5. Daydream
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    Daydream Contributing Member Contributor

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    Yeh that's what I thought too. It's also the reason I find it harder to get into books with a prologue, because I'm anxious to start the story properly.

    The other reason is: When people go into a book store to read a book they usually flick to the first page and read it. I just feel like when people see a prologue they would be less interested. I'm probably wrong though ><
     
  6. Melzaar the Almighty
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    Melzaar the Almighty Contributing Member Contributor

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    Just get into the story and include the information later. It doesn't have to be more than halfway through the story - lots of stories I've read do start with something interesting, then as soon as the author feels like everyone's caught up, maybe even five or six pages in, they start to relax and give the history lesson before anything happens that might be affected by it.
     
  7. Daydream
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    Daydream Contributing Member Contributor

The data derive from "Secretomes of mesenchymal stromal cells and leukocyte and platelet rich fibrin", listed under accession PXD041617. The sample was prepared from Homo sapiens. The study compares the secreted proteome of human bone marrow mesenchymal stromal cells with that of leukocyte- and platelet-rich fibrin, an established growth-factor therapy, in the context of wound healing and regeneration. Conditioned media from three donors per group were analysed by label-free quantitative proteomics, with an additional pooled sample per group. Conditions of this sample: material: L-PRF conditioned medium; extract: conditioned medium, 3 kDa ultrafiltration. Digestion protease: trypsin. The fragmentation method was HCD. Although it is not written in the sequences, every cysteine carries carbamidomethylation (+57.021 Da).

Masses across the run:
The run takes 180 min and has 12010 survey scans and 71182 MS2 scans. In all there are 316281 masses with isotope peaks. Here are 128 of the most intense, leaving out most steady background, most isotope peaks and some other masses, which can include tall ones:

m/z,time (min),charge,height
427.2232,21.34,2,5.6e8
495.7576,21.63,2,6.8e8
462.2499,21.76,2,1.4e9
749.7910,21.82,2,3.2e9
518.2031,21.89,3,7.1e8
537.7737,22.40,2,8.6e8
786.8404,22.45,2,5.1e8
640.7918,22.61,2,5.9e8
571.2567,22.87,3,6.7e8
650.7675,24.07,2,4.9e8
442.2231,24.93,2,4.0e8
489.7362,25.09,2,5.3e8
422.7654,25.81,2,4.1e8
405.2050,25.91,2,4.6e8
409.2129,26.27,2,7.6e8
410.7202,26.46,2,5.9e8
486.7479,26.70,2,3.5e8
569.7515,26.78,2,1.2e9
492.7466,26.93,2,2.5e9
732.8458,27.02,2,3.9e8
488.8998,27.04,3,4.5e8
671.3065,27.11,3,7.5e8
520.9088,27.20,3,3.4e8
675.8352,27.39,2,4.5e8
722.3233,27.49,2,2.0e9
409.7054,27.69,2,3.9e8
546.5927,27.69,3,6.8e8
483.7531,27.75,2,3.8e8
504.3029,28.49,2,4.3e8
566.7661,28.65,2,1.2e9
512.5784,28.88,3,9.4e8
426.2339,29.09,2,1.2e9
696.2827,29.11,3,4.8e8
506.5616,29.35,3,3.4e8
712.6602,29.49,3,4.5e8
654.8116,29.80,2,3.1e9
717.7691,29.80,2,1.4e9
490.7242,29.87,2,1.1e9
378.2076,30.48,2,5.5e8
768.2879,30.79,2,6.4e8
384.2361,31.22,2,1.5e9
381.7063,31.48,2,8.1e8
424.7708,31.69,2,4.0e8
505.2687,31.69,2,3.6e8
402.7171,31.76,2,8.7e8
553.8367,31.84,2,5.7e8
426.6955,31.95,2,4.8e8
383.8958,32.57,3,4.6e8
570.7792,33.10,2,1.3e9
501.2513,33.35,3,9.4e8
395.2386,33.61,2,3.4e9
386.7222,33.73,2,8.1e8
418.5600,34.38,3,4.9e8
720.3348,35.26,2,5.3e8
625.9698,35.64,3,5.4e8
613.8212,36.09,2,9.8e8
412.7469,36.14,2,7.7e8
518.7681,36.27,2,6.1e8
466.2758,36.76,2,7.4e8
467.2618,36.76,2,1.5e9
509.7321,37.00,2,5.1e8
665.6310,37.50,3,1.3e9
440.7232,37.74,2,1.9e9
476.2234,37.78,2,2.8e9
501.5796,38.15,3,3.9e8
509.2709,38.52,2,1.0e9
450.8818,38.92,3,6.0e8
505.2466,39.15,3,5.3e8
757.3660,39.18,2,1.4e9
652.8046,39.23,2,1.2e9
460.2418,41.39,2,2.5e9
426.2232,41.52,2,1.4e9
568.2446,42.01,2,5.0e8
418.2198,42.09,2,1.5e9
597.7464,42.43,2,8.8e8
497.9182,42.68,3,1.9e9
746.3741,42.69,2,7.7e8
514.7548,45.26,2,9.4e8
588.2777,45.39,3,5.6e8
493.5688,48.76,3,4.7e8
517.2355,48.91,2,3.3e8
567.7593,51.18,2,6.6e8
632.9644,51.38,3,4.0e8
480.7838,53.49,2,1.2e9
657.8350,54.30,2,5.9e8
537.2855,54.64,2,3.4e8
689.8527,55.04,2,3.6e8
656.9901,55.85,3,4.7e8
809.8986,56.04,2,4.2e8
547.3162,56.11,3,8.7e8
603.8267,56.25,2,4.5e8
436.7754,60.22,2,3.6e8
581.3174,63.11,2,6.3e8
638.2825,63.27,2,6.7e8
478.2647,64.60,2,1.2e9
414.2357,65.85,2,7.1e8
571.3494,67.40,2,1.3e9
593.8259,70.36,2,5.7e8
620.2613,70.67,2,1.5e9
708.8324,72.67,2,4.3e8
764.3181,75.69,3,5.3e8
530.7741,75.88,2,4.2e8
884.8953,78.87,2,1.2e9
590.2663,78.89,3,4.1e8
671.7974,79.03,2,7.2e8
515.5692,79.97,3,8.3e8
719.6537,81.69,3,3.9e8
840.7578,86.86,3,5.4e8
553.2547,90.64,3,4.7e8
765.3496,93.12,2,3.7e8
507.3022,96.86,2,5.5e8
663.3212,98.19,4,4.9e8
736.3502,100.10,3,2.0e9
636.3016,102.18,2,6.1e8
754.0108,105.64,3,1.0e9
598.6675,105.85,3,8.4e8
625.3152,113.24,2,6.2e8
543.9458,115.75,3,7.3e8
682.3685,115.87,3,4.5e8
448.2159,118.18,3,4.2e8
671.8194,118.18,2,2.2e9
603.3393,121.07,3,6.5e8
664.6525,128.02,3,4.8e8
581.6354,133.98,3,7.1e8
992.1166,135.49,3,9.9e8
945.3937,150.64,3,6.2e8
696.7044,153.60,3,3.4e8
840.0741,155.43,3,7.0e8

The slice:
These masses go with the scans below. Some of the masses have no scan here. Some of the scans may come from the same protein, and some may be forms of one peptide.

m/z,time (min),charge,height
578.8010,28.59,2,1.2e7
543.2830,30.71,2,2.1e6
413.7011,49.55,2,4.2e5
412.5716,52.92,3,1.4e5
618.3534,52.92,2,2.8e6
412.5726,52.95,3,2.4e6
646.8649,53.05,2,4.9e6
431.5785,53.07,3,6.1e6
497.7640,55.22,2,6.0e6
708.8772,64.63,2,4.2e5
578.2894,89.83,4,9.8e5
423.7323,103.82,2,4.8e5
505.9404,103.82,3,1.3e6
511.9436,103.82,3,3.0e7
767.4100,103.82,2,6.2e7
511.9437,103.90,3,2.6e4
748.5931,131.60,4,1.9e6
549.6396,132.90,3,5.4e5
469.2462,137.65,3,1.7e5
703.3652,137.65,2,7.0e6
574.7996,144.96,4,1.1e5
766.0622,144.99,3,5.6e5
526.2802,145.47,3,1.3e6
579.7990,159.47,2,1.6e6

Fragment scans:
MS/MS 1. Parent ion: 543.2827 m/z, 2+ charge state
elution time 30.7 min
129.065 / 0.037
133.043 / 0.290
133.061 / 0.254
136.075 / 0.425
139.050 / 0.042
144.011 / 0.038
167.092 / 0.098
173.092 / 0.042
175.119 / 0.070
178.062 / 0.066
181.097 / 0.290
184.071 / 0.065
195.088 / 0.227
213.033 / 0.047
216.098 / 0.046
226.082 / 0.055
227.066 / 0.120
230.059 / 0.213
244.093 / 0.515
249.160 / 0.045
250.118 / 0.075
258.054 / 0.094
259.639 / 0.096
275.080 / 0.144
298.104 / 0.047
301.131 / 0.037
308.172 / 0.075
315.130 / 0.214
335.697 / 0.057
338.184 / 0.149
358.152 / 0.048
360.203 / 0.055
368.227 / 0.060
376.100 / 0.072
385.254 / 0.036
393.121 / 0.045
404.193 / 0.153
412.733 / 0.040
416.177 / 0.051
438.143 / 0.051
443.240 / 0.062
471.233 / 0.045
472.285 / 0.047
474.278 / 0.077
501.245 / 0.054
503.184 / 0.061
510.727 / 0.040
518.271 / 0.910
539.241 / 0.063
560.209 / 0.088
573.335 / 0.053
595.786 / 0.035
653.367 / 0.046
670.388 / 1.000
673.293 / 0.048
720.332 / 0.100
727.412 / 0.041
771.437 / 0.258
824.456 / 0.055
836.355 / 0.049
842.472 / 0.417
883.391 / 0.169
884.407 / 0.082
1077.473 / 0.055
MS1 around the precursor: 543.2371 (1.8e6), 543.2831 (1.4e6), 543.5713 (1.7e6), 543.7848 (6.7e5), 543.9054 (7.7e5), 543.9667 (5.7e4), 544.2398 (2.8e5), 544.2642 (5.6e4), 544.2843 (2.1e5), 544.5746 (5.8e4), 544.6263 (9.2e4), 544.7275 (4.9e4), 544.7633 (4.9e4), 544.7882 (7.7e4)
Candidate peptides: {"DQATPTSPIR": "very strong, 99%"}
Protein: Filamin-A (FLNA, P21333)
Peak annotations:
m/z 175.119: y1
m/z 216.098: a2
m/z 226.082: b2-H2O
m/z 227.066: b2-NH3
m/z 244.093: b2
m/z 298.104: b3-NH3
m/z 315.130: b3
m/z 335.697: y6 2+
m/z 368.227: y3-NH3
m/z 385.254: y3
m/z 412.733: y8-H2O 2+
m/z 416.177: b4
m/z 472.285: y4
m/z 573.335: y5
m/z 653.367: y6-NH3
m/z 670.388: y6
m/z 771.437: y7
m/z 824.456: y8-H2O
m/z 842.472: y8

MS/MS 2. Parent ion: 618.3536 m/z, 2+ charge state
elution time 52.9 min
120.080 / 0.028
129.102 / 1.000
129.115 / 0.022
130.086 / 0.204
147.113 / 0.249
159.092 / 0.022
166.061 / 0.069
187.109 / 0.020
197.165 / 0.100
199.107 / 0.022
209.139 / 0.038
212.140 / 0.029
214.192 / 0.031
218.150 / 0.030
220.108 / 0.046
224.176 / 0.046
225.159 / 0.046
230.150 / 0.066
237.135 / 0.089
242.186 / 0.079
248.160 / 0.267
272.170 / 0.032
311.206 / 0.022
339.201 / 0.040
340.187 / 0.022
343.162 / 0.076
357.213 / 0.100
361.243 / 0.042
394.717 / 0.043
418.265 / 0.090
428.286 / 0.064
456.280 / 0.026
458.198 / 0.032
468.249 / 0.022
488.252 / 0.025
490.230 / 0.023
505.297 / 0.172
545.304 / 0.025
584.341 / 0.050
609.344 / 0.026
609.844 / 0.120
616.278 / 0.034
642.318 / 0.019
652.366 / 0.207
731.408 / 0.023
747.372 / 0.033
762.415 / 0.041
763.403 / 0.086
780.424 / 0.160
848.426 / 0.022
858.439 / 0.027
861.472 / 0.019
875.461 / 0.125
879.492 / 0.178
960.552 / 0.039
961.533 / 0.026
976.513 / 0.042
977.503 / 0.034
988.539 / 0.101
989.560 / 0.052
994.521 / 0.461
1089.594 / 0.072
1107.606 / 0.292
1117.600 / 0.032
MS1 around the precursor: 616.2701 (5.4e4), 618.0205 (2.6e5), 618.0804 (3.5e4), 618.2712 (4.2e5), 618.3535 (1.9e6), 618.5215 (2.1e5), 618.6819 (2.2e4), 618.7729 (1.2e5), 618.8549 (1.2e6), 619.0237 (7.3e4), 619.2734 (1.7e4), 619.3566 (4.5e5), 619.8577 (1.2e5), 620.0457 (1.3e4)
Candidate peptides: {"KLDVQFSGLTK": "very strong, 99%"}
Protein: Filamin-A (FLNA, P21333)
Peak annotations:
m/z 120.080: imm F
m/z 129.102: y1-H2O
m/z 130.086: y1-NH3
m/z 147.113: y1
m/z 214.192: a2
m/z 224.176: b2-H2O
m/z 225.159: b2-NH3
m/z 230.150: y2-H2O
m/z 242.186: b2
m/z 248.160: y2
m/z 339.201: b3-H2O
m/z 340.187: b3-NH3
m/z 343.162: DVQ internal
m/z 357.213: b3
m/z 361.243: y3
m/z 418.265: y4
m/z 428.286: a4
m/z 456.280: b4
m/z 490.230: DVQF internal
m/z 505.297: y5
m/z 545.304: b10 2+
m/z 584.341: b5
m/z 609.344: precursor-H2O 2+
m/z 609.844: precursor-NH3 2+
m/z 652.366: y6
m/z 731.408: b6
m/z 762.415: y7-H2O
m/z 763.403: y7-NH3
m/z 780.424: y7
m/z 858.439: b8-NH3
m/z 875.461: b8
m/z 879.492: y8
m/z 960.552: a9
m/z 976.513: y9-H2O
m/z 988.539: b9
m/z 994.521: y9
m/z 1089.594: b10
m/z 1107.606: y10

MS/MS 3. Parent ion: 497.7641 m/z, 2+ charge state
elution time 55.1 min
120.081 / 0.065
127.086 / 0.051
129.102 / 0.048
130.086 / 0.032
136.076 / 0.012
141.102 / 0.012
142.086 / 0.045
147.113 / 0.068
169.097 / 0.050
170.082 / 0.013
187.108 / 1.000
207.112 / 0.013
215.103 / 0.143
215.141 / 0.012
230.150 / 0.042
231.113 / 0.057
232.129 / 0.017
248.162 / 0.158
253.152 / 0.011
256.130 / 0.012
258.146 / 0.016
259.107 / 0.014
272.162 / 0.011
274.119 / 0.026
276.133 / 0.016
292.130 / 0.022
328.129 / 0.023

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    Yeh I had a look at that prologue thread and it helped alot. I'm gonna give the prologue a miss and find a way to incorporate it into my story :)
     
  8. mammamaia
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    mammamaia nit-picker-in-chief Contributor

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    a wise decision...
     
  9. barnz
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    barnz Member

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    Prologues have their place, but history and infodumping isn't one of them. That kind of backstory is more gripping if it's within the actual story, because it will be relevant to the conflicts and characters - moreso than a history lesson. If an author is preaching to me about the line of kings and mythology of the place, I can't help but think: Why do I need to know this? Should I care?
     
  10. MatthewR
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    MatthewR Member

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    Ditto, although I'm a hypocrit for saying so as I have two (possibly three prologues that I should probably just make into chapters.)